Figure 2 - Democratic presidential nominee Hillary Clinton tweeting about reigning in drug prices
Price gouging allegations were also brought on regarding Canadian drug maker Valeant Pharmaceuticals. Hillary Clinton was quoted as stating:
"The company is called Valeant Pharmaceuticals," "I'm going after them. This is predatory pricing, and we're going to make sure it is stopped."
This price gouging incident has rightly generated widespread backlash. This targeted criticism has been unfairly applied across the entire biotech cohort. Although there are definitely isolated examples of price gouging, at the end of the day, these companies are in business to make a profit, retain fiduciary responsibilities, return value to shareholders, continue to drive innovation and, most of all, provide a higher quality of life for patients suffering from debilitating diseases. The rise in healthcare costs is attributable to many other factors not isolated to the pricing of drugs. Attempts to heavily regulate the sector with government intervention will likely end in a futile attempt in arresting drug price increases as the political landscape matures.
While drug prices continue to rise, there's substantive rationale in the form of input costs, loss of exclusivity, curative treatments, an increase in quality of life and removal of some patients from the overall healthcare system, thus reducing the overall cost burden to the healthcare system. Regulation would negate efforts set forth by the Orphan Drug Act, accelerated approval programs, the FDA Modernization Act and the Fast Track drug approval program. I personally feel that these attempts by lawmakers will end in a futile endeavor.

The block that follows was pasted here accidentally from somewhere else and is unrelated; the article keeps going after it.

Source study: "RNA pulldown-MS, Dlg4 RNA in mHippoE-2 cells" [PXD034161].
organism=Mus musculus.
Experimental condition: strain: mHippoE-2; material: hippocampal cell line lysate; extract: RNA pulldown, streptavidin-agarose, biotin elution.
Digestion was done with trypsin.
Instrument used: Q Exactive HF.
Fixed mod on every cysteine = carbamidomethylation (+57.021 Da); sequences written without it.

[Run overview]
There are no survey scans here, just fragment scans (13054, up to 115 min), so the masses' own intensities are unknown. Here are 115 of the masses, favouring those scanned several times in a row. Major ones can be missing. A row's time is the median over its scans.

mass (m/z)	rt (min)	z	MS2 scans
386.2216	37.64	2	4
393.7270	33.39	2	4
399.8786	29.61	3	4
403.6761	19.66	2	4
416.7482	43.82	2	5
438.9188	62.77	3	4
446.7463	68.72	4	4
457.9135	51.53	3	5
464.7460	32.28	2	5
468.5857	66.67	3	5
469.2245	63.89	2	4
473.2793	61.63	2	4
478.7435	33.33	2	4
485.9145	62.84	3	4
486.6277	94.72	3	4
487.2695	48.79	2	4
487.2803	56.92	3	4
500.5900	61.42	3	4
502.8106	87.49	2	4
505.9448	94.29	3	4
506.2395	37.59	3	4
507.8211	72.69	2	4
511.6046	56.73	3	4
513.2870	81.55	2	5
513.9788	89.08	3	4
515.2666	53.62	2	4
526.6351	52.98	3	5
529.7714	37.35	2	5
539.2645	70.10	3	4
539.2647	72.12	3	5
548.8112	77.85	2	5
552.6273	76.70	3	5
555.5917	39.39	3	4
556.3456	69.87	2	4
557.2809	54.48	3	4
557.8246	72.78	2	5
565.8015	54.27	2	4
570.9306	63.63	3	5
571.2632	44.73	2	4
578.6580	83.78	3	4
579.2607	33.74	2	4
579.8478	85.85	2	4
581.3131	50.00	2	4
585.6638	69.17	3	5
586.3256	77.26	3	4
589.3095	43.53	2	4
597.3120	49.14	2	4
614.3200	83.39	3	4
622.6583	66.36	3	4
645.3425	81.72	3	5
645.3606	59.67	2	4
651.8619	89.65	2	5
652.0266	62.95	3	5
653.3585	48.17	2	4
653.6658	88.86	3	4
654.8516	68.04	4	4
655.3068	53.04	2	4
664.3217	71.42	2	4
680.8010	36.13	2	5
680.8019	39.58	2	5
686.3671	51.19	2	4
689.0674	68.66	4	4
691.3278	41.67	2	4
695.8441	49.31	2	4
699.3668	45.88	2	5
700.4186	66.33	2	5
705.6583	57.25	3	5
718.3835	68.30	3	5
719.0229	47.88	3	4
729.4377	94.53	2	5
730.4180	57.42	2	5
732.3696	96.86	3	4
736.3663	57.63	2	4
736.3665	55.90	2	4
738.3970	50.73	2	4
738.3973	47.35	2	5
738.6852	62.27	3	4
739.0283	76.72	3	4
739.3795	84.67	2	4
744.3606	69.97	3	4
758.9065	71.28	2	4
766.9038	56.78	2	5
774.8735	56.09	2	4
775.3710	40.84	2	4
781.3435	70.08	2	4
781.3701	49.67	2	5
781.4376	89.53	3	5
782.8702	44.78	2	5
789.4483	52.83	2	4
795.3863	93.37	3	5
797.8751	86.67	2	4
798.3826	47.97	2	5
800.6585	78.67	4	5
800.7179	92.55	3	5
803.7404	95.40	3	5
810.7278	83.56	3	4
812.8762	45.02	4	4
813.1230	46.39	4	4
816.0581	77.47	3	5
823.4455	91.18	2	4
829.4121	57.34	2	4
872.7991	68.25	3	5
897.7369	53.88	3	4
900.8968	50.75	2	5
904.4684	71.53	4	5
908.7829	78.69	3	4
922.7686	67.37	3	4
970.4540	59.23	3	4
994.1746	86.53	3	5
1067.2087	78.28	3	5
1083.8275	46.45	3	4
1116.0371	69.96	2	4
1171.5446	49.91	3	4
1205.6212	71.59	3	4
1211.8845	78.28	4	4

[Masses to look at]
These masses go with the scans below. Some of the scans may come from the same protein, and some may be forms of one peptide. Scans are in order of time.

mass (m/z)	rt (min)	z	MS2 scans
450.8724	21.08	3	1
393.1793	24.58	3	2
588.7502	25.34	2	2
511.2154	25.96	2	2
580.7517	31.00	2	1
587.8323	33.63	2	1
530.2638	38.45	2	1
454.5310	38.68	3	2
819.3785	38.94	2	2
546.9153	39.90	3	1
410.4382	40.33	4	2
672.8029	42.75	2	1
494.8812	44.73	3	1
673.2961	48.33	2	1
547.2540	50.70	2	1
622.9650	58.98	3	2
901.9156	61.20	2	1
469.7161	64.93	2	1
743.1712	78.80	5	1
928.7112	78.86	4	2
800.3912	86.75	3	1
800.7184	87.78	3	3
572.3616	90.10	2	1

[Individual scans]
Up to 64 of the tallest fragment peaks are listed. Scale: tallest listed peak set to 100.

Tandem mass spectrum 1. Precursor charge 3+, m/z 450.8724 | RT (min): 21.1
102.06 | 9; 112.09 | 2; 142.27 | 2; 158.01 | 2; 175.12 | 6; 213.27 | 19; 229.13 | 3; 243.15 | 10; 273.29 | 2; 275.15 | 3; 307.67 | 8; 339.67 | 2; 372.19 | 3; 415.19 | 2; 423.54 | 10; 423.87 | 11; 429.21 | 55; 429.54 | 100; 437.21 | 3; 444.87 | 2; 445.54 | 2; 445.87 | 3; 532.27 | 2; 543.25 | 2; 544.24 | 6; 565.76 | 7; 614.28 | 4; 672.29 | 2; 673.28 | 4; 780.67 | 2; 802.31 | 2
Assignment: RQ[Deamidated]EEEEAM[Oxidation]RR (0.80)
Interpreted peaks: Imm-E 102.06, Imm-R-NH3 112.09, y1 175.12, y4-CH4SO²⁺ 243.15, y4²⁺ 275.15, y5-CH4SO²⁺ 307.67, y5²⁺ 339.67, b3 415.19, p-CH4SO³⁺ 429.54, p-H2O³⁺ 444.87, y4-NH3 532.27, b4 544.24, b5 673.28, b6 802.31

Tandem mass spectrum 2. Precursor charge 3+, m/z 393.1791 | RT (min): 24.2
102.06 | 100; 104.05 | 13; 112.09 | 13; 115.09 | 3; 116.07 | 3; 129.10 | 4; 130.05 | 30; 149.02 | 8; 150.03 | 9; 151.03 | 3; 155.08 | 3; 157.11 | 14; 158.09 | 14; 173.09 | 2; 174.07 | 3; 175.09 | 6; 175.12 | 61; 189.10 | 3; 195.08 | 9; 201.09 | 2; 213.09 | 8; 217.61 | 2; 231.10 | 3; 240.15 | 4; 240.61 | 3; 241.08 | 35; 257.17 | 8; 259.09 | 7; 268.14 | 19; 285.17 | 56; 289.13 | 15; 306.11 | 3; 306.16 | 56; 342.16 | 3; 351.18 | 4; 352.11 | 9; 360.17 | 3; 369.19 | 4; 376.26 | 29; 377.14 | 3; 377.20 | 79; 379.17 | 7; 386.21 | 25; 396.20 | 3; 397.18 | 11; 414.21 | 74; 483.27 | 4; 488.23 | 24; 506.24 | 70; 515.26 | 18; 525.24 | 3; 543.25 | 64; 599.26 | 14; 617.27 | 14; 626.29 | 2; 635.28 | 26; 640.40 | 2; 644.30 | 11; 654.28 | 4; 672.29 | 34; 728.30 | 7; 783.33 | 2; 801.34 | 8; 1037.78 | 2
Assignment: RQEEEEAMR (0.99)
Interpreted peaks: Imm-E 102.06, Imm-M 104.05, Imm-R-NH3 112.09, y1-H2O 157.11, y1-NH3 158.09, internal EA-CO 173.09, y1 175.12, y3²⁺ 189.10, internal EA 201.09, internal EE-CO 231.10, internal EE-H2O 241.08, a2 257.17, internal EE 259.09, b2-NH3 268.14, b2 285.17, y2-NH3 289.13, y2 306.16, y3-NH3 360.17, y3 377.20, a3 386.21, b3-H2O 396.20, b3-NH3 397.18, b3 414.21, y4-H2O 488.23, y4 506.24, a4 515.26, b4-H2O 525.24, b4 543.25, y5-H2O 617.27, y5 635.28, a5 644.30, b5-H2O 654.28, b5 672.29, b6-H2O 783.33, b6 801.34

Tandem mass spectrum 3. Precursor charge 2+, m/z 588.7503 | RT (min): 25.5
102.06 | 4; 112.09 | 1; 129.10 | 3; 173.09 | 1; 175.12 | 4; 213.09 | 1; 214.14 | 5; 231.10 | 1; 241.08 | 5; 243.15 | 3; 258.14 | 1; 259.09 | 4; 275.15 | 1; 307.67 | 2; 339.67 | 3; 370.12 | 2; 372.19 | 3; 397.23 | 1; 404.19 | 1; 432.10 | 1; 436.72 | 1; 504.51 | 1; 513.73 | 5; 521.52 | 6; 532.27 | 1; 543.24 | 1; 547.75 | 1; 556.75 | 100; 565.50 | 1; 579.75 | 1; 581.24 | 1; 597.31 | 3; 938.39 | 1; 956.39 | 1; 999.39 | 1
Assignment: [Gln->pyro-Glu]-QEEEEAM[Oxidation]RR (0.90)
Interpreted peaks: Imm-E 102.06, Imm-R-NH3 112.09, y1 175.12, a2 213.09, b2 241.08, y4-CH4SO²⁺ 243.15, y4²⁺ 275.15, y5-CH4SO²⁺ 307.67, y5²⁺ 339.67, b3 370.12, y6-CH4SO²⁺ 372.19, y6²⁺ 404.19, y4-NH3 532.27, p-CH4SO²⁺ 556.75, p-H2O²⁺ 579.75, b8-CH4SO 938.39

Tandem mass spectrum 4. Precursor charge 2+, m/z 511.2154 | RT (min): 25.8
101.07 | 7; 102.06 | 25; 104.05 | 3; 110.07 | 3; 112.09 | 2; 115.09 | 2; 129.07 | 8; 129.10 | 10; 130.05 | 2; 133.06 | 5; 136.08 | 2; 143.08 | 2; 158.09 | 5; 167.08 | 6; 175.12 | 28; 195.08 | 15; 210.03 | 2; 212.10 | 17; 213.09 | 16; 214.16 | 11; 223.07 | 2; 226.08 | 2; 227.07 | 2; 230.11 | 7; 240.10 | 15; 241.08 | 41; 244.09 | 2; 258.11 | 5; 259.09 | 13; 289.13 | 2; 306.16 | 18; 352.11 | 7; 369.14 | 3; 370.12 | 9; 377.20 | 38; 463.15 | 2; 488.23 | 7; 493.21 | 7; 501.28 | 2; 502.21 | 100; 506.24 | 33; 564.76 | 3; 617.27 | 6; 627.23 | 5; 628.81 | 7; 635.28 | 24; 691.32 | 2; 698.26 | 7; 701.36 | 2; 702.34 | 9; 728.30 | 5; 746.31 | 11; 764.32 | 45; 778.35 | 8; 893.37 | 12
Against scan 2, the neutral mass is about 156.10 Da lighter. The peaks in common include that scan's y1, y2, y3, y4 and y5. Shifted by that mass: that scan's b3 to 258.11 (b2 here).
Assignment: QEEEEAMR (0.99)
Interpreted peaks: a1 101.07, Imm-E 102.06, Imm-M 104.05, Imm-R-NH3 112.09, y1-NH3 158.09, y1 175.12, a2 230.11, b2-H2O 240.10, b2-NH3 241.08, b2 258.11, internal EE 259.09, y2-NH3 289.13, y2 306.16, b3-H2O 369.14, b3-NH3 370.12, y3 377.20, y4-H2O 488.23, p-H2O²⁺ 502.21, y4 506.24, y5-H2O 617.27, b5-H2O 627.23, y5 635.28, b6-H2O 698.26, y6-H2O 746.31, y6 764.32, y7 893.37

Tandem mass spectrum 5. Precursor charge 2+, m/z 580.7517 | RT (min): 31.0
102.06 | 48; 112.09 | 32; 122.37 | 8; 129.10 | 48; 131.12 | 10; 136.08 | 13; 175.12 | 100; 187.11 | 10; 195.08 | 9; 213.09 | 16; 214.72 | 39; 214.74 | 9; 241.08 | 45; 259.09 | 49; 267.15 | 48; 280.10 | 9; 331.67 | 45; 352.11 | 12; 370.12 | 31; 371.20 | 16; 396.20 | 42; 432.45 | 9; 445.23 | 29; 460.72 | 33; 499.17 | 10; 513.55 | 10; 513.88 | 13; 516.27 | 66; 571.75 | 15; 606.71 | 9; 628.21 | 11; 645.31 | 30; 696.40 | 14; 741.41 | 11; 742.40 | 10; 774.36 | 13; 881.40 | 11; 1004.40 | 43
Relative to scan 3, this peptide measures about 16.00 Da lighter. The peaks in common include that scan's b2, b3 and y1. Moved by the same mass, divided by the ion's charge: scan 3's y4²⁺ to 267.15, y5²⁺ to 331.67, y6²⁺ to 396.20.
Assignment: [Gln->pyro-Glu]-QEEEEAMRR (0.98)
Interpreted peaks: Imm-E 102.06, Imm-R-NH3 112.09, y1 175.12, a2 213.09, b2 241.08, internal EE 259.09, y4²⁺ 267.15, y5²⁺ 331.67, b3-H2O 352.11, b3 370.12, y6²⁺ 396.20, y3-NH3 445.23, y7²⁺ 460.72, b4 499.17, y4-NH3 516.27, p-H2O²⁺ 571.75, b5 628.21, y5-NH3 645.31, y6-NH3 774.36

IBB Moving Off Lows
As the political continues to mature and the price gouging rhetoric falls in the rearview, this group will likely move higher as a result. IBB has made several attempts in moving off its lows in a meaningful way from the $240 level throughout 2016 and now appears to be close to breaking through the $300 threshold (Figure 3).
Figure 3 – Google Finance YTD performance of IBB attempting to move off its lows in a substantive manner
I contend that despite the negative political backlash garnered throughout this political cycle on both sides of the aisle, IBB has a great track record as a true secular growth story. Considering IBB is top heavy in mature profitable biotech names with low P/E ratios, it looks poised to break out into the mid-$300 range over the next year. IBB may serve as a great satellite holding for any long portfolio desiring exposure to the biotechnology sector with a long-term time horizon.
INO.com Contributor - Biotech
Disclosure: The author currently holds shares of IBB and the author is long IBB. The author has no business relationship with any companies mentioned in this article. He is not a professional financial advisor or tax professional. This article reflects his own opinions. This article is not intended to be a recommendation to buy or sell any stock or ETF mentioned. Kiedrowski is an individual investor who analyzes investment strategies and disseminates analyses. Kiedrowski encourages all investors to conduct their own research and due diligence prior to investing. Please feel free to comment and provide feedback, the author values all responses.